Originally published in The Weekly Packet, September 20, 2012
Blue Hill community mourns the sudden deaths of town officials, former selectman
Blue Hill’s Chairman of the Board of Selectmen, Duane Gray, died on September 16. Gray dedicated his life to public service and will surely be missed by many. Here, he looks over paperwork before a special town meeting held August 3.
by Faith DeAmbrose
In the course of 48 hours, the town of Blue Hill lost public officials who made a difference in the community they loved.
Deputy Town Clerk and Tax Collector Janet Butler Torrey, 51, and Chairman of the Board of Selectmen Duane Gray, 66, died unexpectedly this past weekend on Saturday morning, September 15, and Sunday morning, September 16, respectively.
On Monday morning, September 17, former selectman Julia “Judy” Danico Eaton died after battling an illness. Eaton was the first and only female selectman in Blue Hill history, as near as anyone can remember.
All three were graduates of George Stevens Academy and lifelong contributors to the town they were proud to serve.
“He was so unique; I’ve never met anyone like Duane,” said Blue Hill Selectman Jim Schatz on Monday, September 17.
The two remaining selectmen closed the town office to business that day, but left the doors open to allow for members of the community to express their condolences and share their memories. Community members and flowers came through the door all day. Town Clerk Etta Perkins and Administrative Assistant and Treasurer Ann Stadden sorted through files on Torrey’s desk, taking brief pauses to wipe tears from their eyes and arrange the flowers and cards that came in.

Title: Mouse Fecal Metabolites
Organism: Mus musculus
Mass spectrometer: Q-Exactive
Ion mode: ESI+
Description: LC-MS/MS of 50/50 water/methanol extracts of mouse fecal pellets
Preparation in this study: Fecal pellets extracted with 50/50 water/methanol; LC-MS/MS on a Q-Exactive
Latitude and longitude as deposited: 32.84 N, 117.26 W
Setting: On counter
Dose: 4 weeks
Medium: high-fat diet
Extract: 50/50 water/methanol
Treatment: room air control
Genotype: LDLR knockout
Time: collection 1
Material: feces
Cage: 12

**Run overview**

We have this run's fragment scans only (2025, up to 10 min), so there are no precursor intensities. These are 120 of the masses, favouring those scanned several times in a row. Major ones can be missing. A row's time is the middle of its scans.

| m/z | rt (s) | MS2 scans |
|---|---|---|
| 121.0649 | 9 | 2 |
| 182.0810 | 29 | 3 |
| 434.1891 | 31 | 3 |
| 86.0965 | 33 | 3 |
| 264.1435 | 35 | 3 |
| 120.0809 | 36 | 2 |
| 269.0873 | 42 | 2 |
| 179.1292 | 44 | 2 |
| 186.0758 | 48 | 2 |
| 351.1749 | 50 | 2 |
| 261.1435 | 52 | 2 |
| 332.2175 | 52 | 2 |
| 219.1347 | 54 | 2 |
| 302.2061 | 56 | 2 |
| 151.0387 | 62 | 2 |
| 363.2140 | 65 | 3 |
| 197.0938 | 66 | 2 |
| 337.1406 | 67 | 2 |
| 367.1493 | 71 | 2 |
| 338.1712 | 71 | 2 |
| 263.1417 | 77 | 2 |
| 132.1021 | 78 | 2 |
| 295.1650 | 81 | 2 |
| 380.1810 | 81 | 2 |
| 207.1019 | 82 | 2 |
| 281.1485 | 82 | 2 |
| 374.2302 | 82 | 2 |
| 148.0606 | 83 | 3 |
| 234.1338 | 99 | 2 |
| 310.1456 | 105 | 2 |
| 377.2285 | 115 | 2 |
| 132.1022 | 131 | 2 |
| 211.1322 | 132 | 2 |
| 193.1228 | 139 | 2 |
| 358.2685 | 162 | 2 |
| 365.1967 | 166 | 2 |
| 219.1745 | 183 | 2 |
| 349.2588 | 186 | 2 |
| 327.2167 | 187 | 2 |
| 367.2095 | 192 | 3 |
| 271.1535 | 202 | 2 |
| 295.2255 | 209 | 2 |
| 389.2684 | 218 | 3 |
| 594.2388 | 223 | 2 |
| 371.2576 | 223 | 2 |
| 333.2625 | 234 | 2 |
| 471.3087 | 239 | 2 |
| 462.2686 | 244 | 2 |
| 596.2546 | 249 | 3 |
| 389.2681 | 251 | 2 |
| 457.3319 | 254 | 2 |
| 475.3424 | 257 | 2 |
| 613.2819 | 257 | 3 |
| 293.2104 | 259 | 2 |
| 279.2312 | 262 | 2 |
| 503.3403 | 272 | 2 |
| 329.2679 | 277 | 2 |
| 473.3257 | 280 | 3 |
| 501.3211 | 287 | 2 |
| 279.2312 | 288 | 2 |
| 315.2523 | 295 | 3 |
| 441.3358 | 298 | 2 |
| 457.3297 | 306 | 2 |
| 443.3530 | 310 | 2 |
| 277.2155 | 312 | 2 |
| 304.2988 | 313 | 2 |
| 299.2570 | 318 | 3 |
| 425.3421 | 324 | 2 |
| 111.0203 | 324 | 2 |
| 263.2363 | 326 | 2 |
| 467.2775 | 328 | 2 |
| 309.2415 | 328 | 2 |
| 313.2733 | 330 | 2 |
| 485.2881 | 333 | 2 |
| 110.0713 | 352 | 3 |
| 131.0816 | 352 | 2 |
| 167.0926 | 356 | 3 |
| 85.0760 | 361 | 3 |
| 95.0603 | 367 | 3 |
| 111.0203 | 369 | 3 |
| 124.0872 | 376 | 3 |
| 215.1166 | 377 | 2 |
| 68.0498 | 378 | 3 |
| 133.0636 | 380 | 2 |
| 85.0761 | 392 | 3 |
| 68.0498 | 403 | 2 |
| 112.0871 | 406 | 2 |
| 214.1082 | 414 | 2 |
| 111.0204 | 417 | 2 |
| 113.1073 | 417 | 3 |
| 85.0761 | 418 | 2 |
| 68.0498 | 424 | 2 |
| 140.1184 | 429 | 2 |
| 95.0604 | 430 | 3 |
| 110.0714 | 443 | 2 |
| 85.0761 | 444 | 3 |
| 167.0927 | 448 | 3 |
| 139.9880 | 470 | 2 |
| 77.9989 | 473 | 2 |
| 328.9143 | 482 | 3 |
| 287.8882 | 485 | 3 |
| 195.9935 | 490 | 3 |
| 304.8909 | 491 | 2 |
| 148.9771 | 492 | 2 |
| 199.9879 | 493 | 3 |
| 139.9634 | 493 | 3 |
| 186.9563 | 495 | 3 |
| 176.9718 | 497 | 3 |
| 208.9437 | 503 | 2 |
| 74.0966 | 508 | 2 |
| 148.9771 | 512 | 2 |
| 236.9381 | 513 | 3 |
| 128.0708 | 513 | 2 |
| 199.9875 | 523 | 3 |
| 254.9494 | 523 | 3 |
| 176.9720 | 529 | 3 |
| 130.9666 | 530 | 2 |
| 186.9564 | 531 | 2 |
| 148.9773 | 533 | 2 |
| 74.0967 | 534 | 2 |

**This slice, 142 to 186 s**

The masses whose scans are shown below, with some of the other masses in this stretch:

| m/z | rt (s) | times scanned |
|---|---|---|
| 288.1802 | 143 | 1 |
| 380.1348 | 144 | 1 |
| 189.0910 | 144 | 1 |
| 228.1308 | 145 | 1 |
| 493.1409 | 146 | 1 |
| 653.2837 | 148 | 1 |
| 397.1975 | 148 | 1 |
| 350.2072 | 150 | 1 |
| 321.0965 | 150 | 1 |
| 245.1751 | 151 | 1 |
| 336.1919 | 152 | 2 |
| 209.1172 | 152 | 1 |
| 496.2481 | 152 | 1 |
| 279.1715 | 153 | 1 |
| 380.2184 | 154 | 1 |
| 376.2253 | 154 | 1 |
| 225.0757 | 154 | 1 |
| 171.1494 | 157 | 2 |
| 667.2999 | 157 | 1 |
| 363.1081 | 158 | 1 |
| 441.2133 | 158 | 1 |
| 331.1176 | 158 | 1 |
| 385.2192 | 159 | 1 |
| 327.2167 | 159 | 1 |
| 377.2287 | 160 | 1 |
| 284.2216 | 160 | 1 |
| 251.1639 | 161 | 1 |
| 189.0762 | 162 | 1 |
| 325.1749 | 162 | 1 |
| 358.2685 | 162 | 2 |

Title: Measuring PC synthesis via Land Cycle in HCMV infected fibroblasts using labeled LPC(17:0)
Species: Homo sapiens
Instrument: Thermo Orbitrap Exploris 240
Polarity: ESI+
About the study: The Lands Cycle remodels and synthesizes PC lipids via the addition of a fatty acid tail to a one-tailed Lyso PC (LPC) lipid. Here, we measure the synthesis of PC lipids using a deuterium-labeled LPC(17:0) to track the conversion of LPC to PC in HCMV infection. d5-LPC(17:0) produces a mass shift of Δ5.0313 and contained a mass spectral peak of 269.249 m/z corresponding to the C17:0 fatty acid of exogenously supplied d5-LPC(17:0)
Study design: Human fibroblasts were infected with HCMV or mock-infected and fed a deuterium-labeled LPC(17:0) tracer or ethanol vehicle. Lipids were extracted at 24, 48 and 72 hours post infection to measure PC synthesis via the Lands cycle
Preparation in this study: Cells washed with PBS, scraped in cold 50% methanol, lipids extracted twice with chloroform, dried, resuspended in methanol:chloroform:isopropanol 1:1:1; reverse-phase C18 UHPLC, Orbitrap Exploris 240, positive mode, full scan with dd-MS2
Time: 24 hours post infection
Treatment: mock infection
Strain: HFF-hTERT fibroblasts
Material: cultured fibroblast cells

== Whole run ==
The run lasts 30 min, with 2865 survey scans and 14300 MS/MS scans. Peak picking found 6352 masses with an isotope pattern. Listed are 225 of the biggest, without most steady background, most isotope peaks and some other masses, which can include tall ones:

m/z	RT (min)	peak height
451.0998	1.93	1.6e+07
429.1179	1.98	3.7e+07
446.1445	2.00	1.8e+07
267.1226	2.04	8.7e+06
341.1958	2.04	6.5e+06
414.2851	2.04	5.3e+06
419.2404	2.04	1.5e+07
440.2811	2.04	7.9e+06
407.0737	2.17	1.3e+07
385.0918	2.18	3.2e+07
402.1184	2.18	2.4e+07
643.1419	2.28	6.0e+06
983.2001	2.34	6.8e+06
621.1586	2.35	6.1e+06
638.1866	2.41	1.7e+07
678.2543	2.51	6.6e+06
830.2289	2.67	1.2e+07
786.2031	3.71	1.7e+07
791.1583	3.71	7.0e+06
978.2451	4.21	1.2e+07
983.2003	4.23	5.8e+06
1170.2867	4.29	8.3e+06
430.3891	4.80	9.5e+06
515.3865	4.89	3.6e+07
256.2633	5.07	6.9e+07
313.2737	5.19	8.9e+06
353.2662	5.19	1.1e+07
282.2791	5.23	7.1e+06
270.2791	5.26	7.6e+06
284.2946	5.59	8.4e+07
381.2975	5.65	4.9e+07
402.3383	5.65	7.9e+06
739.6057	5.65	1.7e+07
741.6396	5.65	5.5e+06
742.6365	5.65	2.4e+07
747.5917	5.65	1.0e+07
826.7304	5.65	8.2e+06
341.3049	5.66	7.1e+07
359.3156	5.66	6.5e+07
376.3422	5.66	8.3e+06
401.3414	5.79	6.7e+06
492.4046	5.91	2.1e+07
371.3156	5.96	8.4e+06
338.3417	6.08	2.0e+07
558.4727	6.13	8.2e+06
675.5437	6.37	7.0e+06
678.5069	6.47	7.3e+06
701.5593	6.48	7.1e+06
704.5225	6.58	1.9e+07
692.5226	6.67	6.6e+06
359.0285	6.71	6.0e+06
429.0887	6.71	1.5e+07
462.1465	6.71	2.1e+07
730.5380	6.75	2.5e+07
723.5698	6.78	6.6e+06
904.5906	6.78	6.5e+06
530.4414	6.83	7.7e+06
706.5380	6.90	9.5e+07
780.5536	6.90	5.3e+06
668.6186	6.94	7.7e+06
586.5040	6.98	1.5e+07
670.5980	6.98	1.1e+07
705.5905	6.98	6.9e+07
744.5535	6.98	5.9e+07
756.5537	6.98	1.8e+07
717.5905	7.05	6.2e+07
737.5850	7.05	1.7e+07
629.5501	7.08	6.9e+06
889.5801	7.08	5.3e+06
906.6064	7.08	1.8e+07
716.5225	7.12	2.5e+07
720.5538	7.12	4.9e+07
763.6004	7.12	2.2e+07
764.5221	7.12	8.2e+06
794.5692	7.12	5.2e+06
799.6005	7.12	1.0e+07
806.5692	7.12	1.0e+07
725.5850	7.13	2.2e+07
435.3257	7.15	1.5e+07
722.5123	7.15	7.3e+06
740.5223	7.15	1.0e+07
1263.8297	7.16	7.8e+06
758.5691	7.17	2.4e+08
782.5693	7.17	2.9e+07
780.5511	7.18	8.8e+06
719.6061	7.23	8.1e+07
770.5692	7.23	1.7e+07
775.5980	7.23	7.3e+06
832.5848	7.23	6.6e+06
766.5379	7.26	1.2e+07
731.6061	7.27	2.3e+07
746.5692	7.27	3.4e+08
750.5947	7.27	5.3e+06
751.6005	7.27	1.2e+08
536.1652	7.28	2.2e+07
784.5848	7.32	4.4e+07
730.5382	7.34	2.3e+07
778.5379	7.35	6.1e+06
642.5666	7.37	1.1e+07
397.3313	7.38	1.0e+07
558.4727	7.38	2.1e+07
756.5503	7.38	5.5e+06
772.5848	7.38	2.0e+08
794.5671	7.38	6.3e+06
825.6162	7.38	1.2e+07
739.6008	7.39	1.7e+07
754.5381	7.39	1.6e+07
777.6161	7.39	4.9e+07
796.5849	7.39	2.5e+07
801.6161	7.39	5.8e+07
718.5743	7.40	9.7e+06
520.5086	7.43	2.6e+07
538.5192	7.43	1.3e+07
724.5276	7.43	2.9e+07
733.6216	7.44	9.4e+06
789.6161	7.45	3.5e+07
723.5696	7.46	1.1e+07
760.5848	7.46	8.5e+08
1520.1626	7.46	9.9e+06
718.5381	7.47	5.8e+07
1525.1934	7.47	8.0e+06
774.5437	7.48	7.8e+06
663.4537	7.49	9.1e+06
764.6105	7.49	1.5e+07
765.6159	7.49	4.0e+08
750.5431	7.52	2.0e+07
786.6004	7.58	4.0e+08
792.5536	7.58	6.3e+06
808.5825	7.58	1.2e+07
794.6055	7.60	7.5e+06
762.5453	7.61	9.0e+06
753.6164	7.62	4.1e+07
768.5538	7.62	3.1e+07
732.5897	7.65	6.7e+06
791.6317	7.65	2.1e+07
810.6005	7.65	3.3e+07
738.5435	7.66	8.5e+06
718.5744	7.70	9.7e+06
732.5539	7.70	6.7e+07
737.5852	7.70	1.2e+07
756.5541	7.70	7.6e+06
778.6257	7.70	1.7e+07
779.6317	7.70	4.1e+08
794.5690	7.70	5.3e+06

“We are a family here,” said Perkins, “and it is like losing members of your family.”
Gray spent all of his adult life in public service in one form or another. He served on the town’s school board, was a long time member of the budget committee and a staunch advocate for the cemetery association, a water trustee, and more recently the chairman of the board of selectmen, a position he held for many years. He was a member of the Masons and a very active member of the Blue Hill chapter of the I.O.O.F Lodge #79. Gray has been a member of the Odd Fellows since 1970, confirmed I.O.O.F Grand Secretary Ken Grant, and had recently been awarded a 40-year jewel pin.
Gray was also an officer at the Blue Hill Country Club with a standing tee-time every Sunday.
“Much to my dismay,” said Selectman John Bannister, who golfed regularly with Gray, “Duane had at least three holes-in-one during his golf career.” Bannister noted that he has yet to get even one. In fact, Bannister pointed out, a close look at Gray’s license plate (noting a hole in one) would solidify the fact he was extremely proud of his golfing achievements.
Committed to outdoor space and recreation, Gray was an advocate for the town park, often brokering work from the Odd Fellows to enhance the public spaces.
From being the pharmacist at Partridge Drug Store, Rite Aid and now Community Pharmacy, Gray was a person you eventually saw over the course of your lifetime as you dealt with sickness and other afflictions.
“What he did was also part counseling,” said Bannister. “And he always tried to help people, whether it be financially or emotionally.”